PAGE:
“Turn science into something useful and usable.” That's what I try to do every day.
In my research, as quite commonly happens after some time, I began to feel dissatisfied. In fact, I considered it unacceptable that some theories, in both the medical and psychological fields, were based on logical foundations and links that could not be fully understood. In addition to this, I also wanted to understand why some techniques worked only at certain times and in different ways, depending from on who applied them.
The answers I reached were not always satisfying. For instance, saying that a therapy is more effective when there is a good relationship between patient and therapist makes sense, but it is still worthy of a high degree of analysis. Does it depend on the therapeutic relationship itself? If so, what are the key aspects and how do they work? Does a good relationship allow us to understand mechanisms which otherwise would not be investigated? Which neurobiological aspects are triggered (or are a prerequisite) in these emotional and relational interactions? Is the good relationship between therapist and patient the consequence—and thus not the cause—of the attention paid by the therapist to some aspects that others don’t normally consider?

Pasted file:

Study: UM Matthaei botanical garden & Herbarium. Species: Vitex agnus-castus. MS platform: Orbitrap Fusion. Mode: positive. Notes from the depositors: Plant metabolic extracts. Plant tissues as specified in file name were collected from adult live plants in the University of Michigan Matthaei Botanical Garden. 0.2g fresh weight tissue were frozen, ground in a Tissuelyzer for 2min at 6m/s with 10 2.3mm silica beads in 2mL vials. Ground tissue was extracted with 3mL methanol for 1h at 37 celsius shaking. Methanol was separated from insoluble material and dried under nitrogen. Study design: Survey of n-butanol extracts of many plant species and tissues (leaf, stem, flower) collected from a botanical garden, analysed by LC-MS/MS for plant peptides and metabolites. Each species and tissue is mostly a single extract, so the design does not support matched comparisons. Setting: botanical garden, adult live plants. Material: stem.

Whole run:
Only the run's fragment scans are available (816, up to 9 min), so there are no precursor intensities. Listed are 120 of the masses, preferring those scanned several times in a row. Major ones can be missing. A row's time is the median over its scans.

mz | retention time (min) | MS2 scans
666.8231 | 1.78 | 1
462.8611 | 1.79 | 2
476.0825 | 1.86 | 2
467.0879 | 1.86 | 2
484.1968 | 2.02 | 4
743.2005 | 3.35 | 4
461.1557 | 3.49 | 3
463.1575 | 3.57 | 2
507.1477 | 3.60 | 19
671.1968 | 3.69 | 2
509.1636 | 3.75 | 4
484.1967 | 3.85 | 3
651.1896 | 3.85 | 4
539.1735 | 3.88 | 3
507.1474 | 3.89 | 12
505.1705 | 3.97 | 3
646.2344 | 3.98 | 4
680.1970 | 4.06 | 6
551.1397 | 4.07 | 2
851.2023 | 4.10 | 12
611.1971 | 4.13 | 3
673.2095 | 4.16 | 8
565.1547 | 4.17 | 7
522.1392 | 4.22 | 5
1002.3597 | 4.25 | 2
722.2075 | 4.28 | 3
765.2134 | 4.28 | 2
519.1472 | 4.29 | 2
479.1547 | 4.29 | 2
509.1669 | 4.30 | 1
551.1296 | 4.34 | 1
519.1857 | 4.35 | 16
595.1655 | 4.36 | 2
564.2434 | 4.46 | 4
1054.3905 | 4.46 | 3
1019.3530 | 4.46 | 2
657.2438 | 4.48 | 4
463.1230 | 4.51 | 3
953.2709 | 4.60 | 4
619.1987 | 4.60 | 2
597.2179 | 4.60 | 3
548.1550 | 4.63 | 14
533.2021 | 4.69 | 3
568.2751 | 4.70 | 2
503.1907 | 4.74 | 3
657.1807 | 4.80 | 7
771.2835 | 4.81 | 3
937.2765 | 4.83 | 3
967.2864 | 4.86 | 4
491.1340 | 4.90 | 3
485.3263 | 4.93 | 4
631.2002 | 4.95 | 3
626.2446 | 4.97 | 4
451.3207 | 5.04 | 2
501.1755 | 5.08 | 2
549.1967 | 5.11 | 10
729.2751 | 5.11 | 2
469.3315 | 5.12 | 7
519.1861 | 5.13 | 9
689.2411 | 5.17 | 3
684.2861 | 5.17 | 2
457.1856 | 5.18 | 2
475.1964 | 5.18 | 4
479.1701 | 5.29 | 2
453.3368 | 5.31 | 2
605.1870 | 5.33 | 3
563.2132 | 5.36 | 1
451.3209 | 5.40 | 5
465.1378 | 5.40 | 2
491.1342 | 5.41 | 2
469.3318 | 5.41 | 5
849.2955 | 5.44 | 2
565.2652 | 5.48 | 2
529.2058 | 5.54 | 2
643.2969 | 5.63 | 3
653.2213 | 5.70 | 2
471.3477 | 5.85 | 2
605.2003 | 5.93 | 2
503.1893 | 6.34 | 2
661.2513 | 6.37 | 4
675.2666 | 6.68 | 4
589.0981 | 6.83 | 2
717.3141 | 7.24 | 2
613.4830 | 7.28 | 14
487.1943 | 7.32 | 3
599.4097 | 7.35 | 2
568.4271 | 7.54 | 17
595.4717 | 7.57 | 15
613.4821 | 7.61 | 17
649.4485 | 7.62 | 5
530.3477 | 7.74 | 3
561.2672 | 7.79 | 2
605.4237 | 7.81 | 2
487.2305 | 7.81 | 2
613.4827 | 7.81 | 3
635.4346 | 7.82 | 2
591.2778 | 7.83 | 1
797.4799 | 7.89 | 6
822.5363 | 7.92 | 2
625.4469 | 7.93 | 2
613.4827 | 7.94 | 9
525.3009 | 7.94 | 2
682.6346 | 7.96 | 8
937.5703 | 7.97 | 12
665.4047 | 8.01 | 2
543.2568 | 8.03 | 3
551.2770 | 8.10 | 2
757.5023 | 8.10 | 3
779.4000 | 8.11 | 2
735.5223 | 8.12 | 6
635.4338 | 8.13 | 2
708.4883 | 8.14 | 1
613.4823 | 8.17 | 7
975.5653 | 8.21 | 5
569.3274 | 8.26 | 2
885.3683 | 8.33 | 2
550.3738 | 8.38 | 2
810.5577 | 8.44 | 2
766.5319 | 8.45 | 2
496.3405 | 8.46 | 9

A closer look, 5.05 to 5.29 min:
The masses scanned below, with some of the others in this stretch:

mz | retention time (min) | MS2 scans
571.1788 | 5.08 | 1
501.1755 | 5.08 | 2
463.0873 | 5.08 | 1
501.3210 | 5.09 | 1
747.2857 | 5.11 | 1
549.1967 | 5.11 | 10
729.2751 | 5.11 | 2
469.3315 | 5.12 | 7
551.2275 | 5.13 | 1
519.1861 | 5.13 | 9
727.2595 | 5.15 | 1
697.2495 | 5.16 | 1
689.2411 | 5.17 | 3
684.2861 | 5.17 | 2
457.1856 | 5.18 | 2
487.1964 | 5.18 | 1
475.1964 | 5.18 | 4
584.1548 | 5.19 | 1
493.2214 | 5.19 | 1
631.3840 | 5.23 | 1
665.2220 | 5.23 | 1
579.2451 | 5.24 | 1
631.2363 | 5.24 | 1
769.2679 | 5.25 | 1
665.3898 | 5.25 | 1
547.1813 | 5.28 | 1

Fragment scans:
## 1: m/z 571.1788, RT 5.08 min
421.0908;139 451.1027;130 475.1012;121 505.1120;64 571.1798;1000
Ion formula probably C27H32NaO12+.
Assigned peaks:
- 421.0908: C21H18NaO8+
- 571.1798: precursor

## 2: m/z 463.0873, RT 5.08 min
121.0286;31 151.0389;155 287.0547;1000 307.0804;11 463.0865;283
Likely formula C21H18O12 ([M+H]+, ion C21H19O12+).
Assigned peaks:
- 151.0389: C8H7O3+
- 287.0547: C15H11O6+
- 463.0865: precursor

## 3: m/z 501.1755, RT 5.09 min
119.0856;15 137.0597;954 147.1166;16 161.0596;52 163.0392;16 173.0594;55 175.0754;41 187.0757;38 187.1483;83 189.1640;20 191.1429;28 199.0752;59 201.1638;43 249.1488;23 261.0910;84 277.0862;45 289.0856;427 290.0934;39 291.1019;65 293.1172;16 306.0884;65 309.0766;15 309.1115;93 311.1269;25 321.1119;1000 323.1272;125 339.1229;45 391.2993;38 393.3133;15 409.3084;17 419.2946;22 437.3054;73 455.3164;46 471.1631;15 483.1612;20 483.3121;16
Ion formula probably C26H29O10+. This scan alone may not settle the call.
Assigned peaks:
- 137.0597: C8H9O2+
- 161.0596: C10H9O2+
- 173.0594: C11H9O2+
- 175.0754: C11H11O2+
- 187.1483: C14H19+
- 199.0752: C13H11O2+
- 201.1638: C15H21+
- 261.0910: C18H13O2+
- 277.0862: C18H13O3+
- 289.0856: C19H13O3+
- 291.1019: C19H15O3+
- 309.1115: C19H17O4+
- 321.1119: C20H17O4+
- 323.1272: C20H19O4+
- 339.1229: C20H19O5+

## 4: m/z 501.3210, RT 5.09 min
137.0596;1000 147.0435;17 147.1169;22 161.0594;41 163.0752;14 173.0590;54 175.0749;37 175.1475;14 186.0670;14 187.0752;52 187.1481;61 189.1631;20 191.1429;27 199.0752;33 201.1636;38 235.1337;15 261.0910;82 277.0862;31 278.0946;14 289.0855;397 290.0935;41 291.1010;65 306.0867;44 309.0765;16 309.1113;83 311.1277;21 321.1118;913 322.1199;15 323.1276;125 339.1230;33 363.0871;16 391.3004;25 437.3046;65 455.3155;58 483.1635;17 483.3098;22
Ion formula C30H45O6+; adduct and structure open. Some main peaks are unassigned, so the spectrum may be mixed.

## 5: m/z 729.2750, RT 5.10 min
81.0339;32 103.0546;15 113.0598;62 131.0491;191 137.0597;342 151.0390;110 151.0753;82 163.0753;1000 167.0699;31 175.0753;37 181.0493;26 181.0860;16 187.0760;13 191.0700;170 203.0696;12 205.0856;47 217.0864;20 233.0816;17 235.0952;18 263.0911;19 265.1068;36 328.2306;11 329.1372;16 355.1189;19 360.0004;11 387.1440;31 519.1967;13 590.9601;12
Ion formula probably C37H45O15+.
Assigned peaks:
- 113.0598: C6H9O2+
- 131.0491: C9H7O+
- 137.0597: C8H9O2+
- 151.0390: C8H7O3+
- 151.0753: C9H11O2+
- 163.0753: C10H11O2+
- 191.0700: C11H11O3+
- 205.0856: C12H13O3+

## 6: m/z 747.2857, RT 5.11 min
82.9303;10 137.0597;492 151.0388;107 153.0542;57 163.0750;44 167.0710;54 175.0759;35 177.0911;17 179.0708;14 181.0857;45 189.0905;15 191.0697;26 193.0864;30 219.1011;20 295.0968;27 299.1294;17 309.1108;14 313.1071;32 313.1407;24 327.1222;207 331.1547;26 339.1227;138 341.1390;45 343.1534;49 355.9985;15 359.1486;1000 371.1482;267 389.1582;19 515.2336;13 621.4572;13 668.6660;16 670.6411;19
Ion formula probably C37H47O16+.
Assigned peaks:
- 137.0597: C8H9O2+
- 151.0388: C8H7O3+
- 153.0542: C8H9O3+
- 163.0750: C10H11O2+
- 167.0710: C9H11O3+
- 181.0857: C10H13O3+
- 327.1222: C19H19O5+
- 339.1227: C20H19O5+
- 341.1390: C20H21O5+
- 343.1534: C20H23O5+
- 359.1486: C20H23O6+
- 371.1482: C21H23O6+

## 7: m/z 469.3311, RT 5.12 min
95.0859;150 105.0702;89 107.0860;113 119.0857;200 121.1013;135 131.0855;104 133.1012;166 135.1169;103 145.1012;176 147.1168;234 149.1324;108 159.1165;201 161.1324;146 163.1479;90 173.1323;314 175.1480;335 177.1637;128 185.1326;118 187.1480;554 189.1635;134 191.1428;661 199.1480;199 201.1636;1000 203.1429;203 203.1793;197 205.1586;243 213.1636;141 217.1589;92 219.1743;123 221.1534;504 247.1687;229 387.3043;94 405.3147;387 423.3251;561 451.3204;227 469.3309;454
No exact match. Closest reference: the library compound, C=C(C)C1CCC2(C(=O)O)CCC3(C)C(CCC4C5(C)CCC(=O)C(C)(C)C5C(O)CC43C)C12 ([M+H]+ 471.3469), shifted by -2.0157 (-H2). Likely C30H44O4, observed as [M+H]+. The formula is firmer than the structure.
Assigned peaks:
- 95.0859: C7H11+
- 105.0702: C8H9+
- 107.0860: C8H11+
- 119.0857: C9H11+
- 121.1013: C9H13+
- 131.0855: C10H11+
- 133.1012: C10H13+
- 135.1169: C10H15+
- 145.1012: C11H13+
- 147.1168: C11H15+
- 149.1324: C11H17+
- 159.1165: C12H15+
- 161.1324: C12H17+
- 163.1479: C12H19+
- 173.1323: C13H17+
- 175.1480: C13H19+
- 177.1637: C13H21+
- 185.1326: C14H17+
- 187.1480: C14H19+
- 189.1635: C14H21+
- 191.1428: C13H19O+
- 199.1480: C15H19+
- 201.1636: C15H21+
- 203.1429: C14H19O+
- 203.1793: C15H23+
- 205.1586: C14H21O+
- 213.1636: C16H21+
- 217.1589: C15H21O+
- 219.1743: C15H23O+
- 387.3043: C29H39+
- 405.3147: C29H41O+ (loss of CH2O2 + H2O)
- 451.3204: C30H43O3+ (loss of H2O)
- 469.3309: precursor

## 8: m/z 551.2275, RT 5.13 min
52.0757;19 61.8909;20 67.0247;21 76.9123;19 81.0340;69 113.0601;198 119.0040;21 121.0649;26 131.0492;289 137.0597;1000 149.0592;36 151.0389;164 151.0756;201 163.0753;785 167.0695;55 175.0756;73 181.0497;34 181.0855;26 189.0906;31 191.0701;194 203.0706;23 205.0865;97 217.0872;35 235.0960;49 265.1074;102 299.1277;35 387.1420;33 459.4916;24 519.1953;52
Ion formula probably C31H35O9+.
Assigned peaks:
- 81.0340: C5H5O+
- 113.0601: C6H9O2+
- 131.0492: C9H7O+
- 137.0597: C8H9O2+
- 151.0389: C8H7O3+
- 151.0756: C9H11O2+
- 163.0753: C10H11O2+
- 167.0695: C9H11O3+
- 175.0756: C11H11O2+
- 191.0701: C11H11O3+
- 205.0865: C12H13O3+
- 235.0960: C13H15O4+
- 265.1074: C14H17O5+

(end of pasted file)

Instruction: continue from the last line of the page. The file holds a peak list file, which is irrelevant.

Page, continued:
My professional mission then became to cast light on these aspects and be able to share them with other colleagues and professionals, in the hope of making our jobs easier and more effective, thus generating both greater professional satisfaction and successful results for patients.
``Go to the heart of the matter and bring balance back.`` This in my main working focus.
When we talk about nutrition, we often stumble across a lot of different theories, sometimes different, sometimes contrasting. The same thing is true about education and relationships with children.
When we find ourselves in front of many different problematic circumstances, the reason is often that we are analysing complex situations exclusively from one point of view and with a specific perspective.
For example, a change in diet can lead to an immediate improvement, but it could also alter our digestion and, consequently, our immune system in the long term. The prolonged crying of a baby surely has immediate effects but, in the long term, it could also influence other areas of the brain such as the area which governs the management of emotions, a sense of safety, confidence, openness to relationships and many more, and it could even change the child’s epigenetic configuration.
``Working, developing a passion, growing professionally and having fun`` This is the approach of partnerships in Real Way of Life. Antonio
Michela, Andy, Marco and James are the founding pillars of our daily activities. They are creative and passionate professionals. Each one of them flanks and supports all study processes with a specific task, from the beginning to its final implementation.